Insurtech: Proactive customer support in a crisis
It’s been more than a year since the government first advised UK employees to work from home. Most UK offices have been temporarily closed, leaving buildings unoccupied and many office owners and tenants unsure how the pandemic affects commercial property insurance policies.
Many insurers cease to offer full cover once the building has been unoccupied for thirty days. This has led to a Catch-22 situation. To maintain their insurance, businesses must have somebody regularly visit the office – but the government advises against non-essential travel and the person travelling would also be putting themselves at risk of infection. Businesses haven’t known what to so – should they continue making the journey to keep their insurance valid, or stay away and assume special allowances will be made?
The lack of clarity on how the pandemic affects policies needs addressing by insurers. Especially as the industry is built around giving customers peace of mind that they are protected from unforeseen circumstances.
Providers have already faced criticism for the lack of certainty, with the Supreme Court finding in favour of policyholders in a dispute over whether providers are liable for COVID-19 claims, and if they are covered under disease or prevention of access clauses in business interruption policies. This highlights the importance of clear customer communication. Not only to ease the pressure on businesses trying to understand their policy’s fine print during trying times, but also to help prevent any damage to insurers’ reputation or revenue.
So, are they covered?
The thirty day clause mentioned above is designed largely to prevent water leaks and protect against squatting or theft. It is rarely an issue with offices in use five days a week. However, the pandemic has turned traditional office use on its head and created uncertainty.
Many companies, already struggling to stay afloat in a difficult economic climate, have had to go to their insurer to find out what COVID-19 means for their policy, as they have had no information on the state of play. In some cases, business owners have even bypassed their provider and resorted to contacting their policy underwriter directly for clarity on how the pandemic impacts them.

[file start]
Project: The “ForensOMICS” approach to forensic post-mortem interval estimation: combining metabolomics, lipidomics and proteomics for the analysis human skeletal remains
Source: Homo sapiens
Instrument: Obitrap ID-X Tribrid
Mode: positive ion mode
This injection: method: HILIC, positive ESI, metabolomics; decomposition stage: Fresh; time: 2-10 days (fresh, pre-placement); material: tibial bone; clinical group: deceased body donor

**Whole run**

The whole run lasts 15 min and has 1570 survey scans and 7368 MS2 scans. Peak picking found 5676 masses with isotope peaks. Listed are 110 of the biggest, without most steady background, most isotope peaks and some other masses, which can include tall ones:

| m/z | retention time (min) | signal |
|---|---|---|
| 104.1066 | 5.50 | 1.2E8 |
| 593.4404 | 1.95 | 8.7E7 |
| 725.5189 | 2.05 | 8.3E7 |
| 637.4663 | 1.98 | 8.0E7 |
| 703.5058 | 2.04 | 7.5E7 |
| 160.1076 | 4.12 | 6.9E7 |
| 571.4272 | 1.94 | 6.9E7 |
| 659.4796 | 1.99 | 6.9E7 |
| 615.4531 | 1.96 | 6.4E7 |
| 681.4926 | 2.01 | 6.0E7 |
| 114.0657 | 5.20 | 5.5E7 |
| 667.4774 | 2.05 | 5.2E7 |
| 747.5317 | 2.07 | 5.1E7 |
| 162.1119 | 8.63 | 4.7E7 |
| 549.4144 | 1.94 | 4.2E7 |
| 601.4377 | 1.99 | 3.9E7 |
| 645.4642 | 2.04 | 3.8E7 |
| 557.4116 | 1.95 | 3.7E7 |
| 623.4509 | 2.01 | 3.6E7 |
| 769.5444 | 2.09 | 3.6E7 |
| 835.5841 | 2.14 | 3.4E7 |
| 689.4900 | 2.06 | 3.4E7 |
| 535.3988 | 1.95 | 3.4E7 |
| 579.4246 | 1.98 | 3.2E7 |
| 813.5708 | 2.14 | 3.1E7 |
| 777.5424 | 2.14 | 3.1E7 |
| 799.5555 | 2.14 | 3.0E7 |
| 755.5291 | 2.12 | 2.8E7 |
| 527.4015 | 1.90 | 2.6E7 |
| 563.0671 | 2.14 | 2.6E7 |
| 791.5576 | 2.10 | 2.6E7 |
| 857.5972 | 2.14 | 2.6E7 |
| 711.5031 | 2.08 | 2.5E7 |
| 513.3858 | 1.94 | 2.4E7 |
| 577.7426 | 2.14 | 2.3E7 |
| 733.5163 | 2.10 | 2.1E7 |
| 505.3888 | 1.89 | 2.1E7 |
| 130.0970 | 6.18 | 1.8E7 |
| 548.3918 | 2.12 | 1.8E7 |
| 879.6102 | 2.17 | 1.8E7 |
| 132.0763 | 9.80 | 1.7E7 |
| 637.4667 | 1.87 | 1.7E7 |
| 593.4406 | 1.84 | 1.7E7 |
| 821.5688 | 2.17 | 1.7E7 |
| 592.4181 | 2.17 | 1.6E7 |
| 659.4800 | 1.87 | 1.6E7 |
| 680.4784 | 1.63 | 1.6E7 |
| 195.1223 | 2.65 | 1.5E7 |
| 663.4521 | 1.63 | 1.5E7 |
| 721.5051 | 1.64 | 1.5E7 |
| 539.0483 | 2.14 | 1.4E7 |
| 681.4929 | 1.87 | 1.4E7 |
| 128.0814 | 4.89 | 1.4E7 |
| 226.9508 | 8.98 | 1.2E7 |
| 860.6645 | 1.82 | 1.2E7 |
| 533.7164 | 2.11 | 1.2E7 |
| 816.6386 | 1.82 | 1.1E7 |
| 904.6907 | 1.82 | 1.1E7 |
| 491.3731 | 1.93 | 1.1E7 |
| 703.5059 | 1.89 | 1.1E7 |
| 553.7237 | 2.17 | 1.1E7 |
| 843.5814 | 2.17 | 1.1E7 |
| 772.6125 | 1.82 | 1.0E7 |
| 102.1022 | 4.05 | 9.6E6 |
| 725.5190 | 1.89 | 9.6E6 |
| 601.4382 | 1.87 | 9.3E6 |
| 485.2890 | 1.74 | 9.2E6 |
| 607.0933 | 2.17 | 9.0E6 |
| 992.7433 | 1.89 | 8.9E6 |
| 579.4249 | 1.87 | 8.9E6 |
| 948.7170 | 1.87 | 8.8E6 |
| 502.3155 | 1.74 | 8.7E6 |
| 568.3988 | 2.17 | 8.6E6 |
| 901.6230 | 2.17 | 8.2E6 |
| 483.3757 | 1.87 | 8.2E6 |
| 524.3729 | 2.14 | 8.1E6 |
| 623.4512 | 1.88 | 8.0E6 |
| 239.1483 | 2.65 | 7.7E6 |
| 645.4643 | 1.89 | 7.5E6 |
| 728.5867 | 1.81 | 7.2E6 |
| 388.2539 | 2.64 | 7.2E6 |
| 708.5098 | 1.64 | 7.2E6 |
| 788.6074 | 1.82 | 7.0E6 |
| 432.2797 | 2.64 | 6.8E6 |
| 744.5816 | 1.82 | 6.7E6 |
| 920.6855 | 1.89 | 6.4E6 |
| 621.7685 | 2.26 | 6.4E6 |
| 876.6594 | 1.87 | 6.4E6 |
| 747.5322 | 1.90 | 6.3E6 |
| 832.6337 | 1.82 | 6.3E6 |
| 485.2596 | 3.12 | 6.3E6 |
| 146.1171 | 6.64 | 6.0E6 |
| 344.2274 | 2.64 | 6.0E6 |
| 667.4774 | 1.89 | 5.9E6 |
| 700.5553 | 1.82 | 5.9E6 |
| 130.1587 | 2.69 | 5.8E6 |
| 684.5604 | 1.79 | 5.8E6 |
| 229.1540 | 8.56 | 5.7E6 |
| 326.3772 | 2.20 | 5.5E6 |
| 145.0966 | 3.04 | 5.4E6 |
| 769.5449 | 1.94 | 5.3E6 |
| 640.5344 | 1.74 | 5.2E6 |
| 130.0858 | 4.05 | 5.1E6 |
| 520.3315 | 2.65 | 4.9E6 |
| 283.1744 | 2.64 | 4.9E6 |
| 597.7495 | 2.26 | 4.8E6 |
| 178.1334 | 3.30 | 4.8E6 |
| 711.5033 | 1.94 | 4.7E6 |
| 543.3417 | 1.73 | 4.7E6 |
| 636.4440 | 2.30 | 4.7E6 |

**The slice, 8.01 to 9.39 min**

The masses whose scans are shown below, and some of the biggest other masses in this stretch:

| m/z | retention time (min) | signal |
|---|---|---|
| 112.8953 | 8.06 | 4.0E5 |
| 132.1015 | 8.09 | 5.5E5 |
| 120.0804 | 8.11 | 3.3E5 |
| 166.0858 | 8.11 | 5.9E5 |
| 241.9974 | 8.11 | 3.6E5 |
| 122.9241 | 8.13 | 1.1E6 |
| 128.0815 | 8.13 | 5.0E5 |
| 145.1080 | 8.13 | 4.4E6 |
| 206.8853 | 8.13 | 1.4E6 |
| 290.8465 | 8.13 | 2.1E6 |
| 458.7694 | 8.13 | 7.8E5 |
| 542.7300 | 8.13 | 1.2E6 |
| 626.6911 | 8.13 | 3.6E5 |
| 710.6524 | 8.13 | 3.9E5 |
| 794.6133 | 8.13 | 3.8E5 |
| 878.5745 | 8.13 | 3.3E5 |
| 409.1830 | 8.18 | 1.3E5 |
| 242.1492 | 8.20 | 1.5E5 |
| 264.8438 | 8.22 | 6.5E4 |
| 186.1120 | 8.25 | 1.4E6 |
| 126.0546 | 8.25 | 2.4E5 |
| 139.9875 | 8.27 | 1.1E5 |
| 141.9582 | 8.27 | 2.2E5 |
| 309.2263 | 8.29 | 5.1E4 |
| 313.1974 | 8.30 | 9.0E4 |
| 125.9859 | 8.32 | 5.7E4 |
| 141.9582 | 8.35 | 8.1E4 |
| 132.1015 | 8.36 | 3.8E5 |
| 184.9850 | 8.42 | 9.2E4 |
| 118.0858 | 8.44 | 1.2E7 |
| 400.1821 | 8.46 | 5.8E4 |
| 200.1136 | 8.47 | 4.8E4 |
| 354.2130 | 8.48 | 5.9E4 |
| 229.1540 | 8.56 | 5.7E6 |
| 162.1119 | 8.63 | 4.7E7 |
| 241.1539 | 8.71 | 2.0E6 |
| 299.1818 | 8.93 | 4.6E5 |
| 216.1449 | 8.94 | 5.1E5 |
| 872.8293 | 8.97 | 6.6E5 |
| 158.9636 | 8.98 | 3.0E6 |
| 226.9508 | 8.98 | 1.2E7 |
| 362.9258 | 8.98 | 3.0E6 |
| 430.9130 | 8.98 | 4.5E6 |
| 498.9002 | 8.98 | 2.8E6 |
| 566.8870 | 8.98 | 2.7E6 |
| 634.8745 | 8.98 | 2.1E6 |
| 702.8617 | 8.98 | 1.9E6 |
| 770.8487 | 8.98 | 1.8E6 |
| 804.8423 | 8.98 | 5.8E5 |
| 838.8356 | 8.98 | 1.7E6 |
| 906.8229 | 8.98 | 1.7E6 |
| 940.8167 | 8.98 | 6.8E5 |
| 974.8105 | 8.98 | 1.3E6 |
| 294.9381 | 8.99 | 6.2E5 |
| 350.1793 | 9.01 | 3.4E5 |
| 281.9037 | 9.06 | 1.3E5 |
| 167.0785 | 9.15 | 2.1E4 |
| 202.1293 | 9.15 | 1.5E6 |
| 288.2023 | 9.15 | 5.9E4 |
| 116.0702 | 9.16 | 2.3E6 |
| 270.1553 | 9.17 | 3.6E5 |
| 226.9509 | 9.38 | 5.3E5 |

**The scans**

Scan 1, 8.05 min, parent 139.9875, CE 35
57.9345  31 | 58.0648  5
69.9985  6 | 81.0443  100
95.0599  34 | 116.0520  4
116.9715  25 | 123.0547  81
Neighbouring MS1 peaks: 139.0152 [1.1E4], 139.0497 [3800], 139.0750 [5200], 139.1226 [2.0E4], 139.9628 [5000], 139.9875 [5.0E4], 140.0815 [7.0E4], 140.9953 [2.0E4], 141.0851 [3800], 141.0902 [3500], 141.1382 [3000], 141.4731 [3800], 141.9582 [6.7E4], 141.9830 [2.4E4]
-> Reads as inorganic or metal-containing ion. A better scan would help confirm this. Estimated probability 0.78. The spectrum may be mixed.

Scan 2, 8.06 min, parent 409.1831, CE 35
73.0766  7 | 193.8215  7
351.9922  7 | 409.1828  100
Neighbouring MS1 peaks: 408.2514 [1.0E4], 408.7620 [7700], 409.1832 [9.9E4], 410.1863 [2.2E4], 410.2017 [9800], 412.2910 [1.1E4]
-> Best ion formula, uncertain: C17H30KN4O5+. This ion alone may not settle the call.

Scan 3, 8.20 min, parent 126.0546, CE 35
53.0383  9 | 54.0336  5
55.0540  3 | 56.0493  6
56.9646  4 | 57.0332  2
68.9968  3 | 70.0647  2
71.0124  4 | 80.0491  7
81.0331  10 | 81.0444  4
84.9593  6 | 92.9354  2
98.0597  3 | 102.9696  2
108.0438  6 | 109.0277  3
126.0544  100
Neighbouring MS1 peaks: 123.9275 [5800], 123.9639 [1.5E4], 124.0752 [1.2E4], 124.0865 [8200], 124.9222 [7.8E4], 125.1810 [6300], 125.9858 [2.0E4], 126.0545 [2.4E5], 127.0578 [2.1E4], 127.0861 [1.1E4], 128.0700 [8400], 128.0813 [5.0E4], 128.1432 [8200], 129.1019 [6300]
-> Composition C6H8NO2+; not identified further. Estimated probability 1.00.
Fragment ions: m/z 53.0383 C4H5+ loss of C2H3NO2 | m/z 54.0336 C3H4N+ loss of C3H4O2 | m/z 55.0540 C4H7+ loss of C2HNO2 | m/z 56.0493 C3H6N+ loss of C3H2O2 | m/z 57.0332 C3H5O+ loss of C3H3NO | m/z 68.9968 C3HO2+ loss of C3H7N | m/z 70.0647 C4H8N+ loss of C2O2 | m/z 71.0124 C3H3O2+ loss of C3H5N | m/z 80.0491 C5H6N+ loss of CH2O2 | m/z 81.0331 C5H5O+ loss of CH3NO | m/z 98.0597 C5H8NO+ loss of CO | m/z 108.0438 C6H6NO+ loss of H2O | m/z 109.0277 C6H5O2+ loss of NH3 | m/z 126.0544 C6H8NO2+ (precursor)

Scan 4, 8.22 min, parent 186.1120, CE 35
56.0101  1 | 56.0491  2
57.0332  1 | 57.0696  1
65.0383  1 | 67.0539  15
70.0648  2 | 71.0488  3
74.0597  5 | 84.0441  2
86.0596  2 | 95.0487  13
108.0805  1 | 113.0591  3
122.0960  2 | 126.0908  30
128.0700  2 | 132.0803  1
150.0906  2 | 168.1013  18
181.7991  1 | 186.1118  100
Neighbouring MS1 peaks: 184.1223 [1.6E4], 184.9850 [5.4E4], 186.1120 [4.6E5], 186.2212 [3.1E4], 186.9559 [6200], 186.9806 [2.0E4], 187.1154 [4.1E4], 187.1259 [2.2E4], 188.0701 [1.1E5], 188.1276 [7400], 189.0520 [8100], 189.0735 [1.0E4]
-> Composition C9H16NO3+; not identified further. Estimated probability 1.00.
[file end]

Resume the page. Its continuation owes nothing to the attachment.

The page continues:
Most insurers have fallen into the trap of thinking that it’s enough to set up an FAQ page with general advice for policyholders. However, they fail to tailor this information to the different insurance products the provider offers or to update pages as COVID-19 measures change.
Insurers are instead asking customers to contact them with any queries, but with the pandemic affecting most UK offices and call-centres, it is difficult to get a timely response. There are also numerous stakeholders involved, from the insurance provider to underwriters, which can make the process harder. Especially for small businesses without departments dedicated to dealing with insurers and policy compliance.
Proactively communicate with customers
COVID-19 affects the majority of office-based businesses in the UK. With circumstances that are so far-reaching, insurers should reach out to their customers proactively. Proactivity is one of the key attributes outlined by the Chartered Insurance Institute that insurers should prioritise to remove the gap between customers’ expectations of insurance products and the reality of what’s delivered. This is particularly important during the pandemic, when businesses need clarity more than ever.
A proactive approach could build on what insurance providers are already doing. For example, COVID-19 FAQ pages could be expanded upon, with each insurance product having its own tailored Q&A for policyholders. Insurers also need to ensure their communication strategy changes as quickly as the situation or customer need does.
Any immediate changes to their policy due to the pandemic should be communicated to policyholders directly via their preferred communication channel. This helps put businesses’ minds at rest and saves them the struggle of trying to get in touch alongside every other company in their position. The phone line can instead be reserved for urgent claims.
Helping out in trying times
The pandemic has been a trying time for businesses in all industries, and none need to add worries about their insurance policy to the pile of uncertainties they face. While the impact of COVID-19 was unprecedented, it is essential that insurers learn from it. Proactivity must be a priority in customer communications, especially in the face of a global health crisis, natural disaster, or another event with wide-reaching consequences.
Customers should be informed about any changes of policy quickly and clearly, with guidance updated as circumstances change. Not only does this help build customer trust, but makes them feel secure – which is, after all, the reason they took out an insurance policy in the first place.